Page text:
ESP8266 12-E NodeMCU Kit

The ESP12-E NodeMCU Kit is one of the most used ESP8266 development boards. It features 4MB of flash memory, access to 11 GPIO pins, and one analog-to-digital converter (ADC) pin with 10 bit resolution. The board has a built-in level shifter and you can power up the module using the mini USB socket or the Vin pin.

Uploading code to the board is as easy as uploading code to the Arduino, there’s no need for an FTDI programmer, as it comes with a usb-to-serial converter built-in.

Re: Difference between Wifi shield R3 and Wifi module esp8266

First the boards itself (not NodeMCU, a special board using the ESP) are incompatible to breadboards (2 mm pin distance and some of them with pins at three sides of the board). Adaptors can be bought but than the size grows … special for IoT sometimes an argument since the device have to be inserted.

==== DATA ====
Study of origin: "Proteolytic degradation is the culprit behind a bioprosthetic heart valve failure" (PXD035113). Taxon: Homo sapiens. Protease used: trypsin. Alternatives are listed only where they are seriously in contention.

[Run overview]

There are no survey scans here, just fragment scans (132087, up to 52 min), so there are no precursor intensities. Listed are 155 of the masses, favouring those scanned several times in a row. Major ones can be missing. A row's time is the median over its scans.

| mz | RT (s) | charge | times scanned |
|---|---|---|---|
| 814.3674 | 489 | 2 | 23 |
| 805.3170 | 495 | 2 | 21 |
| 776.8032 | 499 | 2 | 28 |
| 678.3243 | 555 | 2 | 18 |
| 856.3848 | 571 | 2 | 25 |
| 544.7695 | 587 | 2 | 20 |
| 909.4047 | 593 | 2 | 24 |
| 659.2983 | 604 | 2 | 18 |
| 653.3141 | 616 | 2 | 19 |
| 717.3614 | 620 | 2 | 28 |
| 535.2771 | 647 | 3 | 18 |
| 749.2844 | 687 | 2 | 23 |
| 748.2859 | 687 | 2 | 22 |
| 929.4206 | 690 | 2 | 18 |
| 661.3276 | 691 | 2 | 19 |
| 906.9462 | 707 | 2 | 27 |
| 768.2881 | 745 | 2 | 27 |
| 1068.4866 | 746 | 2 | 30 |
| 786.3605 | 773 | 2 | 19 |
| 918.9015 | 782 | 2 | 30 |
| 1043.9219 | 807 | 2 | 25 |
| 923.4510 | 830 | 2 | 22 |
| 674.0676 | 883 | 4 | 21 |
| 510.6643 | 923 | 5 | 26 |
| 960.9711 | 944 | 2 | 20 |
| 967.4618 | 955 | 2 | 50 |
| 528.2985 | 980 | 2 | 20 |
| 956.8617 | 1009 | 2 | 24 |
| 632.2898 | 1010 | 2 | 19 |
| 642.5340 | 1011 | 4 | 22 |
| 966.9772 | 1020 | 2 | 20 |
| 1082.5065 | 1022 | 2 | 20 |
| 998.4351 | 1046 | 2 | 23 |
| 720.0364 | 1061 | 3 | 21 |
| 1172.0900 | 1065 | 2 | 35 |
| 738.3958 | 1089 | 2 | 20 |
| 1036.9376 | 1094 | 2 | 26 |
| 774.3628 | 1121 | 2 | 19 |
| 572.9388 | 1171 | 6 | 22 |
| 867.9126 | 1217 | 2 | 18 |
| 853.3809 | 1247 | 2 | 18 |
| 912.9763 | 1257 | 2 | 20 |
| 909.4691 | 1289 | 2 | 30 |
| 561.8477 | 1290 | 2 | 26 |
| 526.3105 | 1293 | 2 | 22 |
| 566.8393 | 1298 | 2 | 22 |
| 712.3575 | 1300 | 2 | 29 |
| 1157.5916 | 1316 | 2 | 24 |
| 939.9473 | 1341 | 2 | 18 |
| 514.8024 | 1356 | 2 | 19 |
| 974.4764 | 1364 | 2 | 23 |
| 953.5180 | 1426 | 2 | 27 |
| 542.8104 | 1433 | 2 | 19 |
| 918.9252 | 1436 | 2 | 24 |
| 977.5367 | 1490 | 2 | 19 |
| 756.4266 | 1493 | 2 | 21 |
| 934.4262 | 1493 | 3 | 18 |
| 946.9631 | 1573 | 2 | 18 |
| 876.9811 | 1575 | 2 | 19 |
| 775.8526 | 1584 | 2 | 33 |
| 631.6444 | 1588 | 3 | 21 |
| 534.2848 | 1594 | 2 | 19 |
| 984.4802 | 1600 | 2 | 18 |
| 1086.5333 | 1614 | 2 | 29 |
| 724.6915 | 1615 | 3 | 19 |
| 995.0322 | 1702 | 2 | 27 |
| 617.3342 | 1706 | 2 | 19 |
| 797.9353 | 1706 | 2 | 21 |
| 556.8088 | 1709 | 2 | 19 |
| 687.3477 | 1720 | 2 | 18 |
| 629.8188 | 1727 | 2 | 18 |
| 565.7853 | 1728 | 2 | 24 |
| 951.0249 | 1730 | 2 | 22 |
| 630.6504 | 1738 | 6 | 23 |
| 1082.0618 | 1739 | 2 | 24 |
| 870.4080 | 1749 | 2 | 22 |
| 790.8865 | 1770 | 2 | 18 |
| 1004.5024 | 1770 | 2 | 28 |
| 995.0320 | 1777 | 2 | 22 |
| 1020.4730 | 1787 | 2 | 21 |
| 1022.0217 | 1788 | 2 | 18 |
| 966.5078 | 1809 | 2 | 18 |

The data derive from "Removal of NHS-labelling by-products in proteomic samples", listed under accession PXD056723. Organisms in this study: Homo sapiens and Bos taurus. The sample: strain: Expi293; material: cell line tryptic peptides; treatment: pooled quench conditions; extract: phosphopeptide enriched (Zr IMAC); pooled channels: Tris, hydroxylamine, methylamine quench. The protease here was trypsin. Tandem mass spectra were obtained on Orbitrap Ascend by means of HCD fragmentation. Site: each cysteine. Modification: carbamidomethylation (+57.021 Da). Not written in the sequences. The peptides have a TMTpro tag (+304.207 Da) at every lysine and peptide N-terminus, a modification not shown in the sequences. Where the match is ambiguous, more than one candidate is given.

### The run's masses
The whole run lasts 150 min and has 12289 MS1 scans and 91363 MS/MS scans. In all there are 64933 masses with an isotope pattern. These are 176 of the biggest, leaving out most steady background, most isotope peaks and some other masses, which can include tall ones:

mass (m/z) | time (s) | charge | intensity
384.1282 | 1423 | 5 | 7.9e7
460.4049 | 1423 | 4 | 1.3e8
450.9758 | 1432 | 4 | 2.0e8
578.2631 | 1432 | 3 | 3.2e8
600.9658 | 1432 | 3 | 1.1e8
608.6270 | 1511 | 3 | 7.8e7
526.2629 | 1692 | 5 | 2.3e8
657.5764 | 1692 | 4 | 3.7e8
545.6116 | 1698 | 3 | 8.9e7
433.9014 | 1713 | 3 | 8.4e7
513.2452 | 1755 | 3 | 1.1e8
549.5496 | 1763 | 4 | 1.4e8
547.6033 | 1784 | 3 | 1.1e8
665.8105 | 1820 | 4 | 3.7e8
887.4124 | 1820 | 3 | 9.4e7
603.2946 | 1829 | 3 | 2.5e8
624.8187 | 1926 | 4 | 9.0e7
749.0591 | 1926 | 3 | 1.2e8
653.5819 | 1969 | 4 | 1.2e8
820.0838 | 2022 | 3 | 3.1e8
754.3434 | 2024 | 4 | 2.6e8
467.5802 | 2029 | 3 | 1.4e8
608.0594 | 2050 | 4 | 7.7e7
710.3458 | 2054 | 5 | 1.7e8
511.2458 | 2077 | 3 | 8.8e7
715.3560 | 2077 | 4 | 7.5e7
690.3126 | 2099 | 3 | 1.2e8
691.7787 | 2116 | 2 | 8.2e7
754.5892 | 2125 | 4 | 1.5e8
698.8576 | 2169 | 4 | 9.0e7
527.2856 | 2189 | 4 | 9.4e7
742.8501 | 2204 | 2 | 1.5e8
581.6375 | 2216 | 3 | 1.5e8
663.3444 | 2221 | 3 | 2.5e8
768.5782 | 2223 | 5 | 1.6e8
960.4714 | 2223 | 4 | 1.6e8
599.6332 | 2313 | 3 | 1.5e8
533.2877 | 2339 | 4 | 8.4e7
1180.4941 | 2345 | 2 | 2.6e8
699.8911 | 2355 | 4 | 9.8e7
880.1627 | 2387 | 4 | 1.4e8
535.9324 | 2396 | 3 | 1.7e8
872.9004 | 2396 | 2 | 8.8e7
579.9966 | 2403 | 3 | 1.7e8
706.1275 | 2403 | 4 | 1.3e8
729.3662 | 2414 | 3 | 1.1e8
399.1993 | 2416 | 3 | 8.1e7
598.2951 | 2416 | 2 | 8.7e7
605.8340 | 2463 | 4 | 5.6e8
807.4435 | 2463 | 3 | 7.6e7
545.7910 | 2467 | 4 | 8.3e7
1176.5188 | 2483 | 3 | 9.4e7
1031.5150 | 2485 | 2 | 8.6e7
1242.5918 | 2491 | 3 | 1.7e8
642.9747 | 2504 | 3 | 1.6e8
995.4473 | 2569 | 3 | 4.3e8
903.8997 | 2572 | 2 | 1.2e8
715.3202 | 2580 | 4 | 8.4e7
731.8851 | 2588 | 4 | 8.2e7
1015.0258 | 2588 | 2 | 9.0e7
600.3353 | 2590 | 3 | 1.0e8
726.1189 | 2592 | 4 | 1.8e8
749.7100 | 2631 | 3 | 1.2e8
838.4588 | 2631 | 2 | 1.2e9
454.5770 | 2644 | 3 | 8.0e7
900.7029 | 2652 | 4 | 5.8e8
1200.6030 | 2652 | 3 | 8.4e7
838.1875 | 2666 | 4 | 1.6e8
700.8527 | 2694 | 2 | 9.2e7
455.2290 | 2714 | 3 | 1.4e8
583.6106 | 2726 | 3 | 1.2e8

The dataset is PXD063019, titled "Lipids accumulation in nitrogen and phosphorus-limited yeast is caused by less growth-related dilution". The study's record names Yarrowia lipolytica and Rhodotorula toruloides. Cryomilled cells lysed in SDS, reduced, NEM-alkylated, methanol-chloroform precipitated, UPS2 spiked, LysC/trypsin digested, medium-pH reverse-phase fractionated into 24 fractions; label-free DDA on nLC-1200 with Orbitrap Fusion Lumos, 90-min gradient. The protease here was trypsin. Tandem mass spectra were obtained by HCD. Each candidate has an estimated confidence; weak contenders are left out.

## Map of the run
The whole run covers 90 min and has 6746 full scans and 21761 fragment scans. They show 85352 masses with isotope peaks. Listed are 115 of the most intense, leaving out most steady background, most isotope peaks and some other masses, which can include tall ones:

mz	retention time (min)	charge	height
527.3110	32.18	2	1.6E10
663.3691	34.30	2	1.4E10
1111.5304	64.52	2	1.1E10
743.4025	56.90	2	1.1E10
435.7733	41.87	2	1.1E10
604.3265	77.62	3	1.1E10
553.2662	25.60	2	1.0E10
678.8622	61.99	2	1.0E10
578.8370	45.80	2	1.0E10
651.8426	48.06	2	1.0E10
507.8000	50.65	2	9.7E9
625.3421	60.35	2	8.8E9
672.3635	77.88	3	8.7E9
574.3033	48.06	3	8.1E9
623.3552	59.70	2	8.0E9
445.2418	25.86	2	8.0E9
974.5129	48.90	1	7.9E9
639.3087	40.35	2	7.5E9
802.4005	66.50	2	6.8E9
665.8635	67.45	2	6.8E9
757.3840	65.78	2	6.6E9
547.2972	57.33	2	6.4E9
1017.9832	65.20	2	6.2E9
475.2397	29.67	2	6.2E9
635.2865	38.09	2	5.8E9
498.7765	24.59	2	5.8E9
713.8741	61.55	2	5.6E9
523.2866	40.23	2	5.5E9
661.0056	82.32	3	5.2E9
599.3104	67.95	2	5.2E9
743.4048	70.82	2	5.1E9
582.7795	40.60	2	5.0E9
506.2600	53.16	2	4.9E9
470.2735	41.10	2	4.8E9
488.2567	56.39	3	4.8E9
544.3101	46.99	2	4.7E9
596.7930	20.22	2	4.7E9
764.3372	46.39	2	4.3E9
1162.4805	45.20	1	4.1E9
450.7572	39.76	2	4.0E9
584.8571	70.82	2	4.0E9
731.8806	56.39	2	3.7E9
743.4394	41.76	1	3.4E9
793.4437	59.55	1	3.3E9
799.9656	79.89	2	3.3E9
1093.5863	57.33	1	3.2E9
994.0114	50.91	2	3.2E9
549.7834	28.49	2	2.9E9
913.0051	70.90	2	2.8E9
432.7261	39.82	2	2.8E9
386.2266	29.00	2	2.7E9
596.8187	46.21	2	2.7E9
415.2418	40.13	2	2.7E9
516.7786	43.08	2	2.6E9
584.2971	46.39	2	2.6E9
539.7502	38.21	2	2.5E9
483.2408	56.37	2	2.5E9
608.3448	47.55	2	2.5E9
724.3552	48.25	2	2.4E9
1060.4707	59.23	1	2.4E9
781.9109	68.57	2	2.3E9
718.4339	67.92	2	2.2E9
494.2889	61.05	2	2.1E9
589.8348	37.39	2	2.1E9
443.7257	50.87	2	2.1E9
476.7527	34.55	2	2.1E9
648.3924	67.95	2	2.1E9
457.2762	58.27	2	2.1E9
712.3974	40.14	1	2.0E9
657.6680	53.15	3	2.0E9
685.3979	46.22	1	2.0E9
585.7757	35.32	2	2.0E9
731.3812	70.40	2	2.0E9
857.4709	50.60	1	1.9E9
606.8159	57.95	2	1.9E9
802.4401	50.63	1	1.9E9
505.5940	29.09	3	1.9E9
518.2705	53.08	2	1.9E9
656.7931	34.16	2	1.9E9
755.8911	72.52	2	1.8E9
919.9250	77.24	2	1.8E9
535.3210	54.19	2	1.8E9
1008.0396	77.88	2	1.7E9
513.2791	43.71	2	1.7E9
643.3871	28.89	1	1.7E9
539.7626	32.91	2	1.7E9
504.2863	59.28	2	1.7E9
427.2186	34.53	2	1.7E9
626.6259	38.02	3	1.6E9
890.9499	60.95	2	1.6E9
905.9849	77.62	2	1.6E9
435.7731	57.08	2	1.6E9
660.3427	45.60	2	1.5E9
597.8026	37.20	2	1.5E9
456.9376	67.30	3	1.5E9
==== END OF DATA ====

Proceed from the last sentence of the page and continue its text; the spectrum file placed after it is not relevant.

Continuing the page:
The chip needs 3.3V at supply and all input pins. 5V are _forbidden_. So TTL/RS232 convertors or some kinds of USB/serial convertors are not useable (in fact these devices can be used but one have to convert the levels … an additional board has to be used). Pre-resistors for LEDs have to be changed and for example solid state relays or opto-couplers are difficult to be used since a LED _always_ needs a pre-resistor (due to their characteristics) and since these devices often needs at least 3V the difference is very low to use a resistor (SSR or opto-couplers are with LEDs at the input). That can be a problem for controlling high-current or main-source devices.

Programming is easy since the whole Arduino library can be used and there are a lot of additional libraries out there in the internet.

The board itself is really small so existing devices can be upgraded with WiFi abilities in a lot of ways without any change at the outline or case.

In sleeping mode (if useable) the power consumption is very small so batteries can be used. With WiFi this could be a problem since the transmitter needs some current.

Random Nerd Tutorials